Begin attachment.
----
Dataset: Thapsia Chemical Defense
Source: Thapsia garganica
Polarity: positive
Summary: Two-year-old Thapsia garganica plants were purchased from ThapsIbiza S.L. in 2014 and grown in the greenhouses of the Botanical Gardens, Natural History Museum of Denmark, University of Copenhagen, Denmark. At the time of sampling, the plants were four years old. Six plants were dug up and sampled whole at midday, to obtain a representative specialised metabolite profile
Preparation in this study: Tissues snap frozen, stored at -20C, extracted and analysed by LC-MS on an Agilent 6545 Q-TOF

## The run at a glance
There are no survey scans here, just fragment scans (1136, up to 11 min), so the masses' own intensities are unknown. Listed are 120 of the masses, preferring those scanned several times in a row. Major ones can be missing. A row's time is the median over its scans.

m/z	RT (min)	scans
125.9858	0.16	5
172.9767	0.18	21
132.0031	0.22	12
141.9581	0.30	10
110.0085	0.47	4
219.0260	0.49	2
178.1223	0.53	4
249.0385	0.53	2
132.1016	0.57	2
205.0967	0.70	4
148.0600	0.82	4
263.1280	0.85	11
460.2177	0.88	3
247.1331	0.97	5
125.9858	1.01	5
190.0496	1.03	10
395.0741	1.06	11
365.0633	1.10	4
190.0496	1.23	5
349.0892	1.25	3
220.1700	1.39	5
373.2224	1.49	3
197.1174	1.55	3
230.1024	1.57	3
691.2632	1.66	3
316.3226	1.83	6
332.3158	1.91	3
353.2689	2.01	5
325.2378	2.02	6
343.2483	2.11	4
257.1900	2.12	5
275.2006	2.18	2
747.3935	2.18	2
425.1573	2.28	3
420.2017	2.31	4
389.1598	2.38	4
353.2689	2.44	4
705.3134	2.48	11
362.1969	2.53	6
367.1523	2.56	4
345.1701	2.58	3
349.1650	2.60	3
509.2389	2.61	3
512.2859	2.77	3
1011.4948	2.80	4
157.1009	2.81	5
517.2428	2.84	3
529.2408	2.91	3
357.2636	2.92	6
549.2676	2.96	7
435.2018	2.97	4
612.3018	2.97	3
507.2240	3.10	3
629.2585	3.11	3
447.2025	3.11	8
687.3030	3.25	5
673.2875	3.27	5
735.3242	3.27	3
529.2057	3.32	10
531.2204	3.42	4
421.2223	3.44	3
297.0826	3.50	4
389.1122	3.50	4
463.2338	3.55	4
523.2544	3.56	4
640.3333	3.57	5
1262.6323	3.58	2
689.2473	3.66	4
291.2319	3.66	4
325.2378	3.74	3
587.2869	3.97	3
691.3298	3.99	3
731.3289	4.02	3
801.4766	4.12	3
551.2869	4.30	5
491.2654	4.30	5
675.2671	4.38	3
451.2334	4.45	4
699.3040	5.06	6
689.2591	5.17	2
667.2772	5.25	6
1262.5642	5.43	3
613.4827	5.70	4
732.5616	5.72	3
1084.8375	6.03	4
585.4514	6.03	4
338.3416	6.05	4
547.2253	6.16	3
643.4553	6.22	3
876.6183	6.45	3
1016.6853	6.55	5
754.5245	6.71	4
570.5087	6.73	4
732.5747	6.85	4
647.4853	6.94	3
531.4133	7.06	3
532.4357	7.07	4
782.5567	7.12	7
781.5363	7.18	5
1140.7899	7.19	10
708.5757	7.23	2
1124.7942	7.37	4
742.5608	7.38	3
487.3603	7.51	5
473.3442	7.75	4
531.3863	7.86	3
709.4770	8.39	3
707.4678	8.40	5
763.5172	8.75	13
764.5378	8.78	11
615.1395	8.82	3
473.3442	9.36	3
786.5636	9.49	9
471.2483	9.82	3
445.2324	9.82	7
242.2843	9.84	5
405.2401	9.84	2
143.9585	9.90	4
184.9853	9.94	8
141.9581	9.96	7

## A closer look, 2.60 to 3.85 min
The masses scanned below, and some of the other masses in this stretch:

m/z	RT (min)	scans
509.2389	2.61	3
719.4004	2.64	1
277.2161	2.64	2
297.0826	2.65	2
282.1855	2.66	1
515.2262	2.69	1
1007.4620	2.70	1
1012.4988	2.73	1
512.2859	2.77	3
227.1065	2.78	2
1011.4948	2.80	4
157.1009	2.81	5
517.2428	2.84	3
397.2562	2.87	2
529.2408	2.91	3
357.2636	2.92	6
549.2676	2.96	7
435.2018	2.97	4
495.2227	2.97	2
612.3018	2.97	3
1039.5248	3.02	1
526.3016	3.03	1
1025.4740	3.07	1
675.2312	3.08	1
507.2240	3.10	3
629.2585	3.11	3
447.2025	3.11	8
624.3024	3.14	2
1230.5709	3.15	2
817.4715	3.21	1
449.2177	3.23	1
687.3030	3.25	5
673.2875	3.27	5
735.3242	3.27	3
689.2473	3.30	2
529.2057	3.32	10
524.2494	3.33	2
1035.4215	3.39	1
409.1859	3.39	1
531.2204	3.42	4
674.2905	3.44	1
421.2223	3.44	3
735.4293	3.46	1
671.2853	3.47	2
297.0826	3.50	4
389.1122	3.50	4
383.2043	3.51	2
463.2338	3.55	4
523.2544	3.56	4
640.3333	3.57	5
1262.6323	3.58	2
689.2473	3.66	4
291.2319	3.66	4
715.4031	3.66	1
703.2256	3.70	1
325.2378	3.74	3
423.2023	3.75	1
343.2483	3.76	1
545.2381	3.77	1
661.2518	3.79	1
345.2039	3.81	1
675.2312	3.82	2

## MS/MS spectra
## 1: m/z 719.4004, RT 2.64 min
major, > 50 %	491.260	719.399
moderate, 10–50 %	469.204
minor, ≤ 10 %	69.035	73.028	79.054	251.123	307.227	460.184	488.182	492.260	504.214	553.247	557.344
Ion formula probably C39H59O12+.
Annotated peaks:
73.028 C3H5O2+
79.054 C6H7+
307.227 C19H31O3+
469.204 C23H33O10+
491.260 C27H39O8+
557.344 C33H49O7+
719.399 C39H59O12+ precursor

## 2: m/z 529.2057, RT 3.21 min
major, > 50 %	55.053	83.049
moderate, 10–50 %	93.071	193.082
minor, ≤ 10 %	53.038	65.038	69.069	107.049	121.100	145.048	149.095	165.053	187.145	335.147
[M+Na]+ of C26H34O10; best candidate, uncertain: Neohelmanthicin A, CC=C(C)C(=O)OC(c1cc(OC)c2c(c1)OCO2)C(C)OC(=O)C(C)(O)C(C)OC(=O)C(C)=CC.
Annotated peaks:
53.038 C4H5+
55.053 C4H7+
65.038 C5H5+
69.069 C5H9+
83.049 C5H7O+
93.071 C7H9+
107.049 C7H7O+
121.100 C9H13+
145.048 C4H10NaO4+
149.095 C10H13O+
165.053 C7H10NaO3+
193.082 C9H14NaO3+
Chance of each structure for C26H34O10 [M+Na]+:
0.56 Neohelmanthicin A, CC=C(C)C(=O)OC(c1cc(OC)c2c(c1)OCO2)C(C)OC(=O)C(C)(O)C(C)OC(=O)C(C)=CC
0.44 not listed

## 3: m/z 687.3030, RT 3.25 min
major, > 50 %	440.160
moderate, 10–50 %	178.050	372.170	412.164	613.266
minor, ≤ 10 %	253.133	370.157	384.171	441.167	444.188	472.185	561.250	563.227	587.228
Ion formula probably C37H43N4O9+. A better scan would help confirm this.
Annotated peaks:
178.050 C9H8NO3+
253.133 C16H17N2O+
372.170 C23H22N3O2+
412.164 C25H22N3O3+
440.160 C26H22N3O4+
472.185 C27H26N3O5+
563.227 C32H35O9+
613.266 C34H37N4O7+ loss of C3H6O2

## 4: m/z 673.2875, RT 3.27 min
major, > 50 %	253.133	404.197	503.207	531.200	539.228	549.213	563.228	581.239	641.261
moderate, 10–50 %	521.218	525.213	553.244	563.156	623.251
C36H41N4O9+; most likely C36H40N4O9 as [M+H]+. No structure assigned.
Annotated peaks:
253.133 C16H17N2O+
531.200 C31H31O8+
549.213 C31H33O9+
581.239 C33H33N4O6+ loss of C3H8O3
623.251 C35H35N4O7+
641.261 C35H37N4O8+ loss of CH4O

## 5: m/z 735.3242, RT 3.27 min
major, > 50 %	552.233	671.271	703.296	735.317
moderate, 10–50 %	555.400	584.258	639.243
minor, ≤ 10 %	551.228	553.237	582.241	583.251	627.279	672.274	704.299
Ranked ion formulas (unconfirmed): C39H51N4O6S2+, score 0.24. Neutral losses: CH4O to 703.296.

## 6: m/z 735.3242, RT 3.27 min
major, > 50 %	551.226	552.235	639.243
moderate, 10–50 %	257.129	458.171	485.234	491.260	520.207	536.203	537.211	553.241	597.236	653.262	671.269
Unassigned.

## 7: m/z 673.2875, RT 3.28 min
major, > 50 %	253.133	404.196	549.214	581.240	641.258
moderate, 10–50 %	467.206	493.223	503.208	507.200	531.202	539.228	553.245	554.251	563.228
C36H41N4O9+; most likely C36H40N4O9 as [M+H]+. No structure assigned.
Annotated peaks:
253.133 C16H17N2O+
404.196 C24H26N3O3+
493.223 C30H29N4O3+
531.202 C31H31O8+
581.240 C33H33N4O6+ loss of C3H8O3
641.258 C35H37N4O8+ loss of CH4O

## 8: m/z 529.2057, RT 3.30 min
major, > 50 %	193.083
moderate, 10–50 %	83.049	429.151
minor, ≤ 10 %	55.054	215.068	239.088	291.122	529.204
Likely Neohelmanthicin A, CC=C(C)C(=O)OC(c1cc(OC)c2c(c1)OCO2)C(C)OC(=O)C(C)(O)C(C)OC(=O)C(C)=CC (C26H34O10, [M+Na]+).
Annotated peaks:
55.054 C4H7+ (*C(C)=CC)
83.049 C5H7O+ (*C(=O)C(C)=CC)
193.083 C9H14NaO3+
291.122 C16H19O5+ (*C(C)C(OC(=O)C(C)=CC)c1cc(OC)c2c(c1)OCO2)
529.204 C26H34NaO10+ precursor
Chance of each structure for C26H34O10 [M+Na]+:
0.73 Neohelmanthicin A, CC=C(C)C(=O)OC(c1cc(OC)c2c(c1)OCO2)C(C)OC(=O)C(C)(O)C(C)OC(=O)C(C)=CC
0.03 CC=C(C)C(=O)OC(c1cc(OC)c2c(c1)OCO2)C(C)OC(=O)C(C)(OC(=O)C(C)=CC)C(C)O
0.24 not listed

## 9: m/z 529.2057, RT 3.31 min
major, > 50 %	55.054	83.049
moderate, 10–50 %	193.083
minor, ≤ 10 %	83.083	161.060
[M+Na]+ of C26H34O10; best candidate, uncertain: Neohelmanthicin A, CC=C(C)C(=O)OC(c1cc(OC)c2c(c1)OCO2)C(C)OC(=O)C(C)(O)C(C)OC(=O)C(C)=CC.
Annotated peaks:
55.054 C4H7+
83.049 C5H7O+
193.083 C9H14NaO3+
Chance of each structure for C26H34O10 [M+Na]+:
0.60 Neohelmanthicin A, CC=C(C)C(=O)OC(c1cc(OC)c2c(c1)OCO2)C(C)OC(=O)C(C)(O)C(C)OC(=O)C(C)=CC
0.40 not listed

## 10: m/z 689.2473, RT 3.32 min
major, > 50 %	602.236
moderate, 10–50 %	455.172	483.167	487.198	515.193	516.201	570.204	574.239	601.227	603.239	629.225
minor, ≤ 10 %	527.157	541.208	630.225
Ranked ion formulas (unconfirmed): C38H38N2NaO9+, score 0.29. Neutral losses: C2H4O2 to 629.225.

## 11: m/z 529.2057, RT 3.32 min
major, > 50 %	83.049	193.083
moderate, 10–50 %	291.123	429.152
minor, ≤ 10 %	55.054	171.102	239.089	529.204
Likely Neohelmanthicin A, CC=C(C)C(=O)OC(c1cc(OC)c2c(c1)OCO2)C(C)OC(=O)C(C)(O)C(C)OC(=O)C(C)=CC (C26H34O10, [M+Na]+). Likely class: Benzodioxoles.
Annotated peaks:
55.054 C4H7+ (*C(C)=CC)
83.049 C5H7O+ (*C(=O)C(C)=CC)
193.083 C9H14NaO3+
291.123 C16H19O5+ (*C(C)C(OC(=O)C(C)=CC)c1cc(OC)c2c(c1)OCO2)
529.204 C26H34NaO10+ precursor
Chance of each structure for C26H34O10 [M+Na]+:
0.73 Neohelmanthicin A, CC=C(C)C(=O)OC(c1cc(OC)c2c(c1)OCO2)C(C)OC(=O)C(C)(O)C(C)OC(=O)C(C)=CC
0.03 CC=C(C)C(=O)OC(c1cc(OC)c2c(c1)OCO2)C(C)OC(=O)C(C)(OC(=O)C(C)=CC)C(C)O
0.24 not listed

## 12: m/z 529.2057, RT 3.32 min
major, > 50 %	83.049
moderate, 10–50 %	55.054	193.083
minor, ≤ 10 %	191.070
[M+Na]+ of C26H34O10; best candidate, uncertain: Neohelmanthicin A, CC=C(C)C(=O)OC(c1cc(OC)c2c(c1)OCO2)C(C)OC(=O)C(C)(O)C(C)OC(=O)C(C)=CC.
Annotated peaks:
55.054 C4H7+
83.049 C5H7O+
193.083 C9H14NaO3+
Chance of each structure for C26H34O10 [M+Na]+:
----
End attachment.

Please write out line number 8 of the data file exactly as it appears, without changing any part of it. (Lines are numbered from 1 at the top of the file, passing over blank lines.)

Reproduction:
m/z	RT (min)	scans